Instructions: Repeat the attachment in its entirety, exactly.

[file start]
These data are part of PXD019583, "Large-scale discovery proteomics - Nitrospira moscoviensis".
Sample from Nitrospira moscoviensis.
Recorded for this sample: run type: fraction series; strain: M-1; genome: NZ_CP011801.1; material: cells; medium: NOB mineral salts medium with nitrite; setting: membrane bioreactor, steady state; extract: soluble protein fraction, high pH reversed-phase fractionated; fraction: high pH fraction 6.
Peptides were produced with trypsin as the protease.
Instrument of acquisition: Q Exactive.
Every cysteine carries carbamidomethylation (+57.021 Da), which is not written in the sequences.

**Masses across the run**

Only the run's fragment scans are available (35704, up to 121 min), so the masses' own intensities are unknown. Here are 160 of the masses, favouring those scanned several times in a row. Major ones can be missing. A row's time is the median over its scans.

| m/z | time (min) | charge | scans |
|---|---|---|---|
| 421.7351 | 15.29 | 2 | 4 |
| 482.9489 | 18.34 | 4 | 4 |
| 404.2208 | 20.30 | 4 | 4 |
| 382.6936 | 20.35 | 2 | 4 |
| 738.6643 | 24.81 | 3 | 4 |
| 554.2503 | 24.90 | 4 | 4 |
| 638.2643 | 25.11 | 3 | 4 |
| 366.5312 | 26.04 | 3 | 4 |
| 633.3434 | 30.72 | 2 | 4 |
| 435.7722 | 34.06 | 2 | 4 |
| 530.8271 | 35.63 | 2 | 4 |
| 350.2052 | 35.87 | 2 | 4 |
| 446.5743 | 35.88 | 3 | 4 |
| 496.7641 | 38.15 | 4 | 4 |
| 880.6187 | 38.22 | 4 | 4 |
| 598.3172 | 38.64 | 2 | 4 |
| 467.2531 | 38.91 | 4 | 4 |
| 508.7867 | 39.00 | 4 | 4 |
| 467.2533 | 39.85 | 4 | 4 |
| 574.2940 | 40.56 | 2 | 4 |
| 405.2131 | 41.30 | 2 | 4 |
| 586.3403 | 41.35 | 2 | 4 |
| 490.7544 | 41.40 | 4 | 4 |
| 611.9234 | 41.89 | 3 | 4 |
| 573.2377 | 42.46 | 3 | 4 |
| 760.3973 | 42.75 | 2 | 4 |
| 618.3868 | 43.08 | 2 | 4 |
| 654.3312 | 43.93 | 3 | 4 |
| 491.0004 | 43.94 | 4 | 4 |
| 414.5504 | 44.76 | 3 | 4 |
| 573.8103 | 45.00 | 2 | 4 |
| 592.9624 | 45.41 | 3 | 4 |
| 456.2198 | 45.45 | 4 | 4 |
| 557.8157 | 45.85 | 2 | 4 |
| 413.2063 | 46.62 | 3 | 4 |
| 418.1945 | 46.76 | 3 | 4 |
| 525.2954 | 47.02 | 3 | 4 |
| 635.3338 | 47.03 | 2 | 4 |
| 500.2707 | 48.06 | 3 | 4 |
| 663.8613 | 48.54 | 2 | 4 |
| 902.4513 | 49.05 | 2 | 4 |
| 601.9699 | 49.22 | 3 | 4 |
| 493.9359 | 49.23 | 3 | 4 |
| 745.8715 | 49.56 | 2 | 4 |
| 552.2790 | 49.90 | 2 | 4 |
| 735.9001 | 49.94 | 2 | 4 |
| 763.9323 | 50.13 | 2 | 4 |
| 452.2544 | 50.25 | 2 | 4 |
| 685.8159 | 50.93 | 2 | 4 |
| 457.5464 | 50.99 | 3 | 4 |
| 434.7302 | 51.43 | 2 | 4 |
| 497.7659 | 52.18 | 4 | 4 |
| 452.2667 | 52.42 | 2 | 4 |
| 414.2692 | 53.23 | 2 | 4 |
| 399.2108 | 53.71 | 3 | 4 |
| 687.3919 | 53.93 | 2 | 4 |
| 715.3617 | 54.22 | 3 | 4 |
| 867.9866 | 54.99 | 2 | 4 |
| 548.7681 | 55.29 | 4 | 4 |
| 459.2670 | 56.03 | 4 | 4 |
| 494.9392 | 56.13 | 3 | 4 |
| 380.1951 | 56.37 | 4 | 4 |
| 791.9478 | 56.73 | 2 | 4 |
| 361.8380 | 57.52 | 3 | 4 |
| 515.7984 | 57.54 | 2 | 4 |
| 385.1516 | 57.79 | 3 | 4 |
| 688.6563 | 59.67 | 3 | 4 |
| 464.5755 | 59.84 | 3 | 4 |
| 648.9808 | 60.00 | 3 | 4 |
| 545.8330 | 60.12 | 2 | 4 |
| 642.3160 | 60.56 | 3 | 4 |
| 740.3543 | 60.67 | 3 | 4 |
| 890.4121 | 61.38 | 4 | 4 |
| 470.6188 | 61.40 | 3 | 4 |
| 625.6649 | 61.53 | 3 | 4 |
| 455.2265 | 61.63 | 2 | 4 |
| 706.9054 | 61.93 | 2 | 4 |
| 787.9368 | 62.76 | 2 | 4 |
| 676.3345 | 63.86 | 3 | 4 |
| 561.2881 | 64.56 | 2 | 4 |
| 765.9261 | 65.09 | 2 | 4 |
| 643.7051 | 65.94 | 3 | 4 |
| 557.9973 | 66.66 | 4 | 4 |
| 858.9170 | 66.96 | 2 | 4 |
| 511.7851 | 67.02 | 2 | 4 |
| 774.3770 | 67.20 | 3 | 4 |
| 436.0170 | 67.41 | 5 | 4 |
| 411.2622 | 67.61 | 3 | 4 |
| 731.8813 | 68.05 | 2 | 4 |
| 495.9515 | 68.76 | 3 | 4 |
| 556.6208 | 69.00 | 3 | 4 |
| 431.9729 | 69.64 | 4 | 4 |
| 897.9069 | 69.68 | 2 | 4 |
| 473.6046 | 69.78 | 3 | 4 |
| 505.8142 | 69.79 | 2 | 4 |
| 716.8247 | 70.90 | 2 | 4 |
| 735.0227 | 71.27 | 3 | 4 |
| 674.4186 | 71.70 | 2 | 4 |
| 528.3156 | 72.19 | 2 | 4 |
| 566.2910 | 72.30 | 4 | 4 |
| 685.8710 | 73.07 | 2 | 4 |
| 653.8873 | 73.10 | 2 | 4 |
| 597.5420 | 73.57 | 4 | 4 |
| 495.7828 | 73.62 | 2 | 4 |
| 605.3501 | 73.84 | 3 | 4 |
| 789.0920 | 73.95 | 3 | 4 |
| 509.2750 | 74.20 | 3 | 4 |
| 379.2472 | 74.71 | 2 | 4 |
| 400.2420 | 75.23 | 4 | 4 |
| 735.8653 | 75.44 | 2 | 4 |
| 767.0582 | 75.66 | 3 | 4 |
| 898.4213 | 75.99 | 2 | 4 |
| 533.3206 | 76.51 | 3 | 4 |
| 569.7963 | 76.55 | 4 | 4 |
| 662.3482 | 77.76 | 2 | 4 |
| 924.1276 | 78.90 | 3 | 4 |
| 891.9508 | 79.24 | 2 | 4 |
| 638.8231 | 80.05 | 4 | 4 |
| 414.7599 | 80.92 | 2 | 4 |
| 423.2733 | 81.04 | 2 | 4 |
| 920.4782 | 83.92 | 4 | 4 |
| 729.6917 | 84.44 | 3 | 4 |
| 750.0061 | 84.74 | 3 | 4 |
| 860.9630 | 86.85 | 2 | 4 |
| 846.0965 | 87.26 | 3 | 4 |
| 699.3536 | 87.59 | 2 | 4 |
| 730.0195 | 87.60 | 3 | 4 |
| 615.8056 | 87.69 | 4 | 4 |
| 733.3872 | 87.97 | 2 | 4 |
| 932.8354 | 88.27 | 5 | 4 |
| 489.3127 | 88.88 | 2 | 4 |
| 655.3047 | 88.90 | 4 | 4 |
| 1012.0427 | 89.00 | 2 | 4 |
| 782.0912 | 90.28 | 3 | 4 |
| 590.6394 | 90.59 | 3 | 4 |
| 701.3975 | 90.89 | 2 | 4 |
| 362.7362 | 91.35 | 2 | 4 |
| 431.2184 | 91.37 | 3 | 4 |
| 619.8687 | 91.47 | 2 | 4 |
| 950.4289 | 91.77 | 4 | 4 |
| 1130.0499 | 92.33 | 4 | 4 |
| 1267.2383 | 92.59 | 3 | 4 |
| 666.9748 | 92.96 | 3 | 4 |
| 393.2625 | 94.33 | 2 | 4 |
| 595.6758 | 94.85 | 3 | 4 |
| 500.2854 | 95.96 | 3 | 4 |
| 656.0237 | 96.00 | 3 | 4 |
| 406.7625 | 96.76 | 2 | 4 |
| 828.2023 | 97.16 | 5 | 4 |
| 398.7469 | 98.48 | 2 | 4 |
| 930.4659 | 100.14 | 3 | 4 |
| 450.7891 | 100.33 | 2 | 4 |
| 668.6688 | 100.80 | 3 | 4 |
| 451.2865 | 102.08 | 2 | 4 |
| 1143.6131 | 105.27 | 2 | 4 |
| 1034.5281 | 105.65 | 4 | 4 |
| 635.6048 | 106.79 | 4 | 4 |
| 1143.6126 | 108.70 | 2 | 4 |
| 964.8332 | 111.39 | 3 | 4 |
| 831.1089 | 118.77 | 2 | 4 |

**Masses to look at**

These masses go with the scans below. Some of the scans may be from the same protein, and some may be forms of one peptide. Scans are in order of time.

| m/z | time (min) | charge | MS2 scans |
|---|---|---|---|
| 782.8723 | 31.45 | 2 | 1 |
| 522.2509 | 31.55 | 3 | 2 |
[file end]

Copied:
These data are part of PXD019583, "Large-scale discovery proteomics - Nitrospira moscoviensis".
Sample from Nitrospira moscoviensis.
Recorded for this sample: run type: fraction series; strain: M-1; genome: NZ_CP011801.1; material: cells; medium: NOB mineral salts medium with nitrite; setting: membrane bioreactor, steady state; extract: soluble protein fraction, high pH reversed-phase fractionated; fraction: high pH fraction 6.
Peptides were produced with trypsin as the protease.
Instrument of acquisition: Q Exactive.
Every cysteine carries carbamidomethylation (+57.021 Da), which is not written in the sequences.

**Masses across the run**

Only the run's fragment scans are available (35704, up to 121 min), so the masses' own intensities are unknown. Here are 160 of the masses, favouring those scanned several times in a row. Major ones can be missing. A row's time is the median over its scans.

| m/z | time (min) | charge | scans |
|---|---|---|---|
| 421.7351 | 15.29 | 2 | 4 |
| 482.9489 | 18.34 | 4 | 4 |
| 404.2208 | 20.30 | 4 | 4 |
| 382.6936 | 20.35 | 2 | 4 |
| 738.6643 | 24.81 | 3 | 4 |
| 554.2503 | 24.90 | 4 | 4 |
| 638.2643 | 25.11 | 3 | 4 |
| 366.5312 | 26.04 | 3 | 4 |
| 633.3434 | 30.72 | 2 | 4 |
| 435.7722 | 34.06 | 2 | 4 |
| 530.8271 | 35.63 | 2 | 4 |
| 350.2052 | 35.87 | 2 | 4 |
| 446.5743 | 35.88 | 3 | 4 |
| 496.7641 | 38.15 | 4 | 4 |
| 880.6187 | 38.22 | 4 | 4 |
| 598.3172 | 38.64 | 2 | 4 |
| 467.2531 | 38.91 | 4 | 4 |
| 508.7867 | 39.00 | 4 | 4 |
| 467.2533 | 39.85 | 4 | 4 |
| 574.2940 | 40.56 | 2 | 4 |
| 405.2131 | 41.30 | 2 | 4 |
| 586.3403 | 41.35 | 2 | 4 |
| 490.7544 | 41.40 | 4 | 4 |
| 611.9234 | 41.89 | 3 | 4 |
| 573.2377 | 42.46 | 3 | 4 |
| 760.3973 | 42.75 | 2 | 4 |
| 618.3868 | 43.08 | 2 | 4 |
| 654.3312 | 43.93 | 3 | 4 |
| 491.0004 | 43.94 | 4 | 4 |
| 414.5504 | 44.76 | 3 | 4 |
| 573.8103 | 45.00 | 2 | 4 |
| 592.9624 | 45.41 | 3 | 4 |
| 456.2198 | 45.45 | 4 | 4 |
| 557.8157 | 45.85 | 2 | 4 |
| 413.2063 | 46.62 | 3 | 4 |
| 418.1945 | 46.76 | 3 | 4 |
| 525.2954 | 47.02 | 3 | 4 |
| 635.3338 | 47.03 | 2 | 4 |
| 500.2707 | 48.06 | 3 | 4 |
| 663.8613 | 48.54 | 2 | 4 |
| 902.4513 | 49.05 | 2 | 4 |
| 601.9699 | 49.22 | 3 | 4 |
| 493.9359 | 49.23 | 3 | 4 |
| 745.8715 | 49.56 | 2 | 4 |
| 552.2790 | 49.90 | 2 | 4 |
| 735.9001 | 49.94 | 2 | 4 |
| 763.9323 | 50.13 | 2 | 4 |
| 452.2544 | 50.25 | 2 | 4 |
| 685.8159 | 50.93 | 2 | 4 |
| 457.5464 | 50.99 | 3 | 4 |
| 434.7302 | 51.43 | 2 | 4 |
| 497.7659 | 52.18 | 4 | 4 |
| 452.2667 | 52.42 | 2 | 4 |
| 414.2692 | 53.23 | 2 | 4 |
| 399.2108 | 53.71 | 3 | 4 |
| 687.3919 | 53.93 | 2 | 4 |
| 715.3617 | 54.22 | 3 | 4 |
| 867.9866 | 54.99 | 2 | 4 |
| 548.7681 | 55.29 | 4 | 4 |
| 459.2670 | 56.03 | 4 | 4 |
| 494.9392 | 56.13 | 3 | 4 |
| 380.1951 | 56.37 | 4 | 4 |
| 791.9478 | 56.73 | 2 | 4 |
| 361.8380 | 57.52 | 3 | 4 |
| 515.7984 | 57.54 | 2 | 4 |
| 385.1516 | 57.79 | 3 | 4 |
| 688.6563 | 59.67 | 3 | 4 |
| 464.5755 | 59.84 | 3 | 4 |
| 648.9808 | 60.00 | 3 | 4 |
| 545.8330 | 60.12 | 2 | 4 |
| 642.3160 | 60.56 | 3 | 4 |
| 740.3543 | 60.67 | 3 | 4 |
| 890.4121 | 61.38 | 4 | 4 |
| 470.6188 | 61.40 | 3 | 4 |
| 625.6649 | 61.53 | 3 | 4 |
| 455.2265 | 61.63 | 2 | 4 |
| 706.9054 | 61.93 | 2 | 4 |
| 787.9368 | 62.76 | 2 | 4 |
| 676.3345 | 63.86 | 3 | 4 |
| 561.2881 | 64.56 | 2 | 4 |
| 765.9261 | 65.09 | 2 | 4 |
| 643.7051 | 65.94 | 3 | 4 |
| 557.9973 | 66.66 | 4 | 4 |
| 858.9170 | 66.96 | 2 | 4 |
| 511.7851 | 67.02 | 2 | 4 |
| 774.3770 | 67.20 | 3 | 4 |
| 436.0170 | 67.41 | 5 | 4 |
| 411.2622 | 67.61 | 3 | 4 |
| 731.8813 | 68.05 | 2 | 4 |
| 495.9515 | 68.76 | 3 | 4 |
| 556.6208 | 69.00 | 3 | 4 |
| 431.9729 | 69.64 | 4 | 4 |
| 897.9069 | 69.68 | 2 | 4 |
| 473.6046 | 69.78 | 3 | 4 |
| 505.8142 | 69.79 | 2 | 4 |
| 716.8247 | 70.90 | 2 | 4 |
| 735.0227 | 71.27 | 3 | 4 |
| 674.4186 | 71.70 | 2 | 4 |
| 528.3156 | 72.19 | 2 | 4 |
| 566.2910 | 72.30 | 4 | 4 |
| 685.8710 | 73.07 | 2 | 4 |
| 653.8873 | 73.10 | 2 | 4 |
| 597.5420 | 73.57 | 4 | 4 |
| 495.7828 | 73.62 | 2 | 4 |
| 605.3501 | 73.84 | 3 | 4 |
| 789.0920 | 73.95 | 3 | 4 |
| 509.2750 | 74.20 | 3 | 4 |
| 379.2472 | 74.71 | 2 | 4 |
| 400.2420 | 75.23 | 4 | 4 |
| 735.8653 | 75.44 | 2 | 4 |
| 767.0582 | 75.66 | 3 | 4 |
| 898.4213 | 75.99 | 2 | 4 |
| 533.3206 | 76.51 | 3 | 4 |
| 569.7963 | 76.55 | 4 | 4 |
| 662.3482 | 77.76 | 2 | 4 |
| 924.1276 | 78.90 | 3 | 4 |
| 891.9508 | 79.24 | 2 | 4 |
| 638.8231 | 80.05 | 4 | 4 |
| 414.7599 | 80.92 | 2 | 4 |
| 423.2733 | 81.04 | 2 | 4 |
| 920.4782 | 83.92 | 4 | 4 |
| 729.6917 | 84.44 | 3 | 4 |
| 750.0061 | 84.74 | 3 | 4 |
| 860.9630 | 86.85 | 2 | 4 |
| 846.0965 | 87.26 | 3 | 4 |
| 699.3536 | 87.59 | 2 | 4 |
| 730.0195 | 87.60 | 3 | 4 |
| 615.8056 | 87.69 | 4 | 4 |
| 733.3872 | 87.97 | 2 | 4 |
| 932.8354 | 88.27 | 5 | 4 |
| 489.3127 | 88.88 | 2 | 4 |
| 655.3047 | 88.90 | 4 | 4 |
| 1012.0427 | 89.00 | 2 | 4 |
| 782.0912 | 90.28 | 3 | 4 |
| 590.6394 | 90.59 | 3 | 4 |
| 701.3975 | 90.89 | 2 | 4 |
| 362.7362 | 91.35 | 2 | 4 |
| 431.2184 | 91.37 | 3 | 4 |
| 619.8687 | 91.47 | 2 | 4 |
| 950.4289 | 91.77 | 4 | 4 |
| 1130.0499 | 92.33 | 4 | 4 |
| 1267.2383 | 92.59 | 3 | 4 |
| 666.9748 | 92.96 | 3 | 4 |
| 393.2625 | 94.33 | 2 | 4 |
| 595.6758 | 94.85 | 3 | 4 |
| 500.2854 | 95.96 | 3 | 4 |
| 656.0237 | 96.00 | 3 | 4 |
| 406.7625 | 96.76 | 2 | 4 |
| 828.2023 | 97.16 | 5 | 4 |
| 398.7469 | 98.48 | 2 | 4 |
| 930.4659 | 100.14 | 3 | 4 |
| 450.7891 | 100.33 | 2 | 4 |
| 668.6688 | 100.80 | 3 | 4 |
| 451.2865 | 102.08 | 2 | 4 |
| 1143.6131 | 105.27 | 2 | 4 |
| 1034.5281 | 105.65 | 4 | 4 |
| 635.6048 | 106.79 | 4 | 4 |
| 1143.6126 | 108.70 | 2 | 4 |
| 964.8332 | 111.39 | 3 | 4 |
| 831.1089 | 118.77 | 2 | 4 |

**Masses to look at**

These masses go with the scans below. Some of the scans may be from the same protein, and some may be forms of one peptide. Scans are in order of time.

| m/z | time (min) | charge | MS2 scans |
|---|---|---|---|
| 782.8723 | 31.45 | 2 | 1 |
| 522.2509 | 31.55 | 3 | 2 |